Mitigating the impact of climate change is not just an environmental responsibility – it is also an economic necessity.
This is a clear message as global leaders met for the UN Climate Summit this week in New York. The impact of climate change will only intensify over time: rising seas and greater storm surges alone are expected to cost coastal urban areas over $1 trillion each year by 2050.
Governments around the world are making concerted efforts to mitigate the impact. The 2015 Paris Agreement provides the international framework for limiting future warming to no more than two degrees above the pre-industrial average, but achieving this will not be easy: the OECD estimates that $6.9 trillion of investment would be required each year to 2030.
In 2019, the UK became the first country to commit to a legally binding target to achieve net zero emissions by 2050. In support of this, the UK government published its Green Finance Strategy with the objective of mobilising private capital for sustainable finance, placing the banking sector at the forefront of the UK’s transition to the new climate paradigm.
Bank of England governor Mark Carney has highlighted that the value of virtually every financial asset will be reassessed in a net-zero world. As he warned at the Summit, firms that align to this vision will be rewarded handsomely; those that fail to adapt will cease to exist.
This applies to banks too. As a net-zero world reshuffles the future of industries and infrastructures, the banking sector faces strategic opportunities and solvency challenges, both from climate change itself, and from the mitigation measures associated with it.
Financial regulators have begun placing greater demands on banks to demonstrate effective identification and management of climate risks. Pressure is also being applied to improve how firms report climate risks, with the UK and the EU signalling mandatory disclosure going forward.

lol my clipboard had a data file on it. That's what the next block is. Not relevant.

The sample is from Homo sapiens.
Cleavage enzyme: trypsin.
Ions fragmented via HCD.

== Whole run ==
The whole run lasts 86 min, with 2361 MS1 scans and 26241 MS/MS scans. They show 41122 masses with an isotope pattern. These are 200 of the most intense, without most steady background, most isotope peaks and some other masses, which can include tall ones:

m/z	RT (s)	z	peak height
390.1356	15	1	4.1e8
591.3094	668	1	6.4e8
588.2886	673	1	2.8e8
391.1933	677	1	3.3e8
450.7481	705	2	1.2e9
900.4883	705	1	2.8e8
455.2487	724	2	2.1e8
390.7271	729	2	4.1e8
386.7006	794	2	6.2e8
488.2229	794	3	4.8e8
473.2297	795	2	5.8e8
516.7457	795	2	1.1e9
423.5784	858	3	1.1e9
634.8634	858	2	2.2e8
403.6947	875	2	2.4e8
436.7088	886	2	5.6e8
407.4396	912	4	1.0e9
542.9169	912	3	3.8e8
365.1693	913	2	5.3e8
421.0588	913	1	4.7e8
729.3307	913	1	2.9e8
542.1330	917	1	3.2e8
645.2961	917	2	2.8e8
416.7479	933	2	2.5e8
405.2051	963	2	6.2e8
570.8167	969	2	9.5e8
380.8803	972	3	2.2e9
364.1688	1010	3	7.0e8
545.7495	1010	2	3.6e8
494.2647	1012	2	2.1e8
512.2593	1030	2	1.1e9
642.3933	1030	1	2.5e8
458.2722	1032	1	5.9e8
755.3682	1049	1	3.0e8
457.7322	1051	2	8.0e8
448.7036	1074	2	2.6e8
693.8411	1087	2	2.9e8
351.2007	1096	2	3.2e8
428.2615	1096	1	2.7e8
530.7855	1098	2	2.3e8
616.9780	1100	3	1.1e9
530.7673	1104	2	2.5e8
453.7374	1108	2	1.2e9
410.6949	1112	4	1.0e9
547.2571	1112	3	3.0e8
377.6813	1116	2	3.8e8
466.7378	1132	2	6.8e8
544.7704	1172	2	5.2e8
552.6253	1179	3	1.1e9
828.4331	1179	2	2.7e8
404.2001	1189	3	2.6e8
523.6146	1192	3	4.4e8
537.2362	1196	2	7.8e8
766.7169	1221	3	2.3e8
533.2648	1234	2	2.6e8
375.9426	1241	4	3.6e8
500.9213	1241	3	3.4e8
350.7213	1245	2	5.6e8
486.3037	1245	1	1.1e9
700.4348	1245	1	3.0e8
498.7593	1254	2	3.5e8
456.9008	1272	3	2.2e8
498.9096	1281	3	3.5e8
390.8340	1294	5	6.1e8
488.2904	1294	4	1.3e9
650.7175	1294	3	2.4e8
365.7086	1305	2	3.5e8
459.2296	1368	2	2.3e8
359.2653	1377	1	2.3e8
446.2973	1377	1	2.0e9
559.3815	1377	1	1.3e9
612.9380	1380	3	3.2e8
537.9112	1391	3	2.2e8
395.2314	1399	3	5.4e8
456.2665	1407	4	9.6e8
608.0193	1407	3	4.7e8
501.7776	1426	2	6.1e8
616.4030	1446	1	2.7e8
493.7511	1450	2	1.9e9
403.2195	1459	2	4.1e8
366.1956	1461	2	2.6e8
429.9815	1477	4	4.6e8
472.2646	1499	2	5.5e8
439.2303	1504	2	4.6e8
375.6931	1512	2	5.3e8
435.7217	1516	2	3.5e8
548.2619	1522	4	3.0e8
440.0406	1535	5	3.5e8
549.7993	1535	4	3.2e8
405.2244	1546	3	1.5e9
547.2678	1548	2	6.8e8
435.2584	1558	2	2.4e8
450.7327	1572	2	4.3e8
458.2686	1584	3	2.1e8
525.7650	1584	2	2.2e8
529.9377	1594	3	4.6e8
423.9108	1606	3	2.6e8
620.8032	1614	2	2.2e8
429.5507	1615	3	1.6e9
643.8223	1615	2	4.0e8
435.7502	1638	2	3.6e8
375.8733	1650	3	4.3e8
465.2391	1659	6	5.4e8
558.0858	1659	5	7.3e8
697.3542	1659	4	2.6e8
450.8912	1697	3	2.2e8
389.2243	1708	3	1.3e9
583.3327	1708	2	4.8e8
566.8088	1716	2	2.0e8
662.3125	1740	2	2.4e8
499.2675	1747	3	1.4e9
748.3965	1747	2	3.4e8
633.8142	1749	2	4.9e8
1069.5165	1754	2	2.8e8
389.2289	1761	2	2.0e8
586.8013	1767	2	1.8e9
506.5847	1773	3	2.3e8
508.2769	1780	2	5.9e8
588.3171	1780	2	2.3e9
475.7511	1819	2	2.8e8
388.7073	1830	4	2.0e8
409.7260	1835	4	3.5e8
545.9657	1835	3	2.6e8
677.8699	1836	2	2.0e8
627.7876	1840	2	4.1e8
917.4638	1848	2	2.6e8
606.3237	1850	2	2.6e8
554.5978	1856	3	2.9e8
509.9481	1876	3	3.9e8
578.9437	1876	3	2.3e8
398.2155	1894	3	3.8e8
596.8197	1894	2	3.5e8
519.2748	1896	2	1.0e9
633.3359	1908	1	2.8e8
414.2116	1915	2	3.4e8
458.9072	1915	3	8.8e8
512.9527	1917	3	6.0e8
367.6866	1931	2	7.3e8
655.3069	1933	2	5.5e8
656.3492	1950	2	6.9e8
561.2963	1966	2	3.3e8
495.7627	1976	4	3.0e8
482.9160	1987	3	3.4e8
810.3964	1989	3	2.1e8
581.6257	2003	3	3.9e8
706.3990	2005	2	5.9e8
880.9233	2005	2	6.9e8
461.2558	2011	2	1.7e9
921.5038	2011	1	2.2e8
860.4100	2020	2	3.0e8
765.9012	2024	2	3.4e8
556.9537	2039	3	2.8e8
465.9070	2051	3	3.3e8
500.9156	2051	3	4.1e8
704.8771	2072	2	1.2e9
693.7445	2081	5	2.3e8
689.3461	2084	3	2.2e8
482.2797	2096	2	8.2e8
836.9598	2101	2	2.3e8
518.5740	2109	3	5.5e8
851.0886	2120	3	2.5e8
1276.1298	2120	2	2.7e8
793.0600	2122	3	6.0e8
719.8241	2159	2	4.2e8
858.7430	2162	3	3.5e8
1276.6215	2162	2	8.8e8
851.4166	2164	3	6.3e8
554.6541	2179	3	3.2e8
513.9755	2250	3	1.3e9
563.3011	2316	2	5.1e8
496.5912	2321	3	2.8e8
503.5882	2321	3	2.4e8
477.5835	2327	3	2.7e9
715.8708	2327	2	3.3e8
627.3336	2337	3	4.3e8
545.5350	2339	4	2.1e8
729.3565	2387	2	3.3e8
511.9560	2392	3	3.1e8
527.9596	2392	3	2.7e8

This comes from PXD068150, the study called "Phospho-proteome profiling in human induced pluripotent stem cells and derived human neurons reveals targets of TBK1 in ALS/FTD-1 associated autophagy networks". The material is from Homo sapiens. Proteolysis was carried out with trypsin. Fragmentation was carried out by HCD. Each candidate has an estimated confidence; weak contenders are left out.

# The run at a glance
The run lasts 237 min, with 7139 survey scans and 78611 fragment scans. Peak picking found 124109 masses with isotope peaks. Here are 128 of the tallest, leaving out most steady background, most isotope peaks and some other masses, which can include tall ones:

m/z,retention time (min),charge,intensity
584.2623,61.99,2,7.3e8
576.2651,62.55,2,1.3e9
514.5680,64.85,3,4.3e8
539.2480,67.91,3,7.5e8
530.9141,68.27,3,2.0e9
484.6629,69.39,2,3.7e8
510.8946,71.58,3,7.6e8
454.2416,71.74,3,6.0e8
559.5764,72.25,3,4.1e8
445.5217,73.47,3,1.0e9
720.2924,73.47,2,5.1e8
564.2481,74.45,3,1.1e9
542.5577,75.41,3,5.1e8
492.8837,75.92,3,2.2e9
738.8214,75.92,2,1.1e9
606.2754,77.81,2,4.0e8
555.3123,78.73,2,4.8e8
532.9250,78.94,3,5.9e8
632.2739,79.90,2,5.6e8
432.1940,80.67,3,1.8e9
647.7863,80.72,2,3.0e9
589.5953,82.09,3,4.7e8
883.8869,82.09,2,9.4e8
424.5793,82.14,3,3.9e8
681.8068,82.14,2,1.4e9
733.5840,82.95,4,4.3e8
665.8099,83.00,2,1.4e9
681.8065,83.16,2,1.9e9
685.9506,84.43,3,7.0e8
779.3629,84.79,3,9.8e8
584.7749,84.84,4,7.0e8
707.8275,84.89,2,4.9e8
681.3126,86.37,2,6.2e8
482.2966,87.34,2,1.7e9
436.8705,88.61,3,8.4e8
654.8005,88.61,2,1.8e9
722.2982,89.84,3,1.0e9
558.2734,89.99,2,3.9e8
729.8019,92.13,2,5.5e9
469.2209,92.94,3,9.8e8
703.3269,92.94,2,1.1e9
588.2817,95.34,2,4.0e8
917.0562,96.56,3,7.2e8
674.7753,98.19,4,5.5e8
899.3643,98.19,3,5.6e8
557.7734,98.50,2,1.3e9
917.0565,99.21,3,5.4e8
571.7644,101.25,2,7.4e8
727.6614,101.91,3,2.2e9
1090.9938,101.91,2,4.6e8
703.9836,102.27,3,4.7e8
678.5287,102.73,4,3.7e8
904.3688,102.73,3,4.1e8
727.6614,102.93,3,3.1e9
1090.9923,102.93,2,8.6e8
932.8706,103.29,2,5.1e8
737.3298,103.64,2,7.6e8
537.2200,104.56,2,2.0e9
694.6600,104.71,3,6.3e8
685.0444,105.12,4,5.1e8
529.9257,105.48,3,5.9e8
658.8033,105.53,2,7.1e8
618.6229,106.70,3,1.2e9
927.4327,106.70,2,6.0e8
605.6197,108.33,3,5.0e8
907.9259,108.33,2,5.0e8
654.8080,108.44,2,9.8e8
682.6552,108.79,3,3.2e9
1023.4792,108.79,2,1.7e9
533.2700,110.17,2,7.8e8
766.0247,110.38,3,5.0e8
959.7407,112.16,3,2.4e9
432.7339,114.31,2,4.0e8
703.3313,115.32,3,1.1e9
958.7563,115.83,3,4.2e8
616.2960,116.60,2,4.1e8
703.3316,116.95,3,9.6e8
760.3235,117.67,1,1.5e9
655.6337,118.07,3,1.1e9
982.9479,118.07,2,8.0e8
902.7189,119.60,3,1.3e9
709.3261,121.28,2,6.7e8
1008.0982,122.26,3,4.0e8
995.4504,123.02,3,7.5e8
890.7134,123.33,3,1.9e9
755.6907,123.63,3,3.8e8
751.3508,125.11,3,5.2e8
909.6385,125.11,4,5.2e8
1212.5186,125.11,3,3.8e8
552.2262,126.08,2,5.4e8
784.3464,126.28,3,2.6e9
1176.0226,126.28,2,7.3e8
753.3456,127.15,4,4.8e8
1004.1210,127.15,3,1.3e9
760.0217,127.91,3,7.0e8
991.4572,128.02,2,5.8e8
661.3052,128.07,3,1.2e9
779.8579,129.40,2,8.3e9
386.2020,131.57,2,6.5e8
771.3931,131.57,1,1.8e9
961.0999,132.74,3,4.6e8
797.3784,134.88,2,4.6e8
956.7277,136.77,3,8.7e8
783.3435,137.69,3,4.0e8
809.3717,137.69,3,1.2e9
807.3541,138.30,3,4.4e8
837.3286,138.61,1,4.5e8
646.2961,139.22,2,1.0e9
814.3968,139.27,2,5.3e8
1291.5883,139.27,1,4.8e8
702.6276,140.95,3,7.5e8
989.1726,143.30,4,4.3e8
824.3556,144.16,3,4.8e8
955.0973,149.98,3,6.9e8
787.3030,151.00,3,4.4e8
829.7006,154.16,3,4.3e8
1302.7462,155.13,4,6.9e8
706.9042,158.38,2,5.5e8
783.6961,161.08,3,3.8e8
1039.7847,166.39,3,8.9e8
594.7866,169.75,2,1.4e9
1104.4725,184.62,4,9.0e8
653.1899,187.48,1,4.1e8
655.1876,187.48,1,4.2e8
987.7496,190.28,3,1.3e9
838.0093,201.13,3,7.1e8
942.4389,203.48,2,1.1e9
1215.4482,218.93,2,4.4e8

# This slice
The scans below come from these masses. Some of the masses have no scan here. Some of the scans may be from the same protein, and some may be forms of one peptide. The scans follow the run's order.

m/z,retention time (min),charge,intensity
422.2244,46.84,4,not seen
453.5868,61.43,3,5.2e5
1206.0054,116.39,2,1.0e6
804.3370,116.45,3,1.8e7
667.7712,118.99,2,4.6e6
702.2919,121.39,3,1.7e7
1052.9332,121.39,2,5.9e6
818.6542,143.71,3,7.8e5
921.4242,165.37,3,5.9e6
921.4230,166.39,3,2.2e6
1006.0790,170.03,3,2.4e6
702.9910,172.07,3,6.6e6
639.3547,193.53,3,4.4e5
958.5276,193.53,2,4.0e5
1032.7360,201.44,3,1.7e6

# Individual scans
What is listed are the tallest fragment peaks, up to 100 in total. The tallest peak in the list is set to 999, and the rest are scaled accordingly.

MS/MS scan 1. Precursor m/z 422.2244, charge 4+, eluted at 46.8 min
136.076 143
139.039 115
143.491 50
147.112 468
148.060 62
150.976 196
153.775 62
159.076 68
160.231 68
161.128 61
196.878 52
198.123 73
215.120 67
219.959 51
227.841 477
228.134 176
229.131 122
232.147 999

Fulfilling regulatory expectations will be no easy task for banks, especially given the uncertainty of how climate-related risks will unfold over time. Indeed, the Bank of England is stress-testing the financial system against climate pathways ranging from the catastrophic business-as-usual to the ideal transition to net-zero by 2050.
Banks will also require much more sophisticated and nuanced climate risk data than what’s currently available in order to respond effectively.
And knowing when to act will be challenging too. Much of the financial risks associated with climate change are unlikely to manifest within banks’ typical financial planning cycle of around four years, while the degree to which banks need to seek immediate action depends on the “stickiness” of their balance sheets to climate risks.
Still, while the range of climate scenarios and solutions may confuse firms and industries, a wait-and-see approach cannot be the path forward. The longer we delay meaningful mitigation, the greater the disruption of climate change will be.
The message from this week is clear: the banking sector will play a critical role in the meaningful transition to a net-zero world – and that starts with putting climate change at the heart of any strategic planning and risk management.
Main image credit: Getty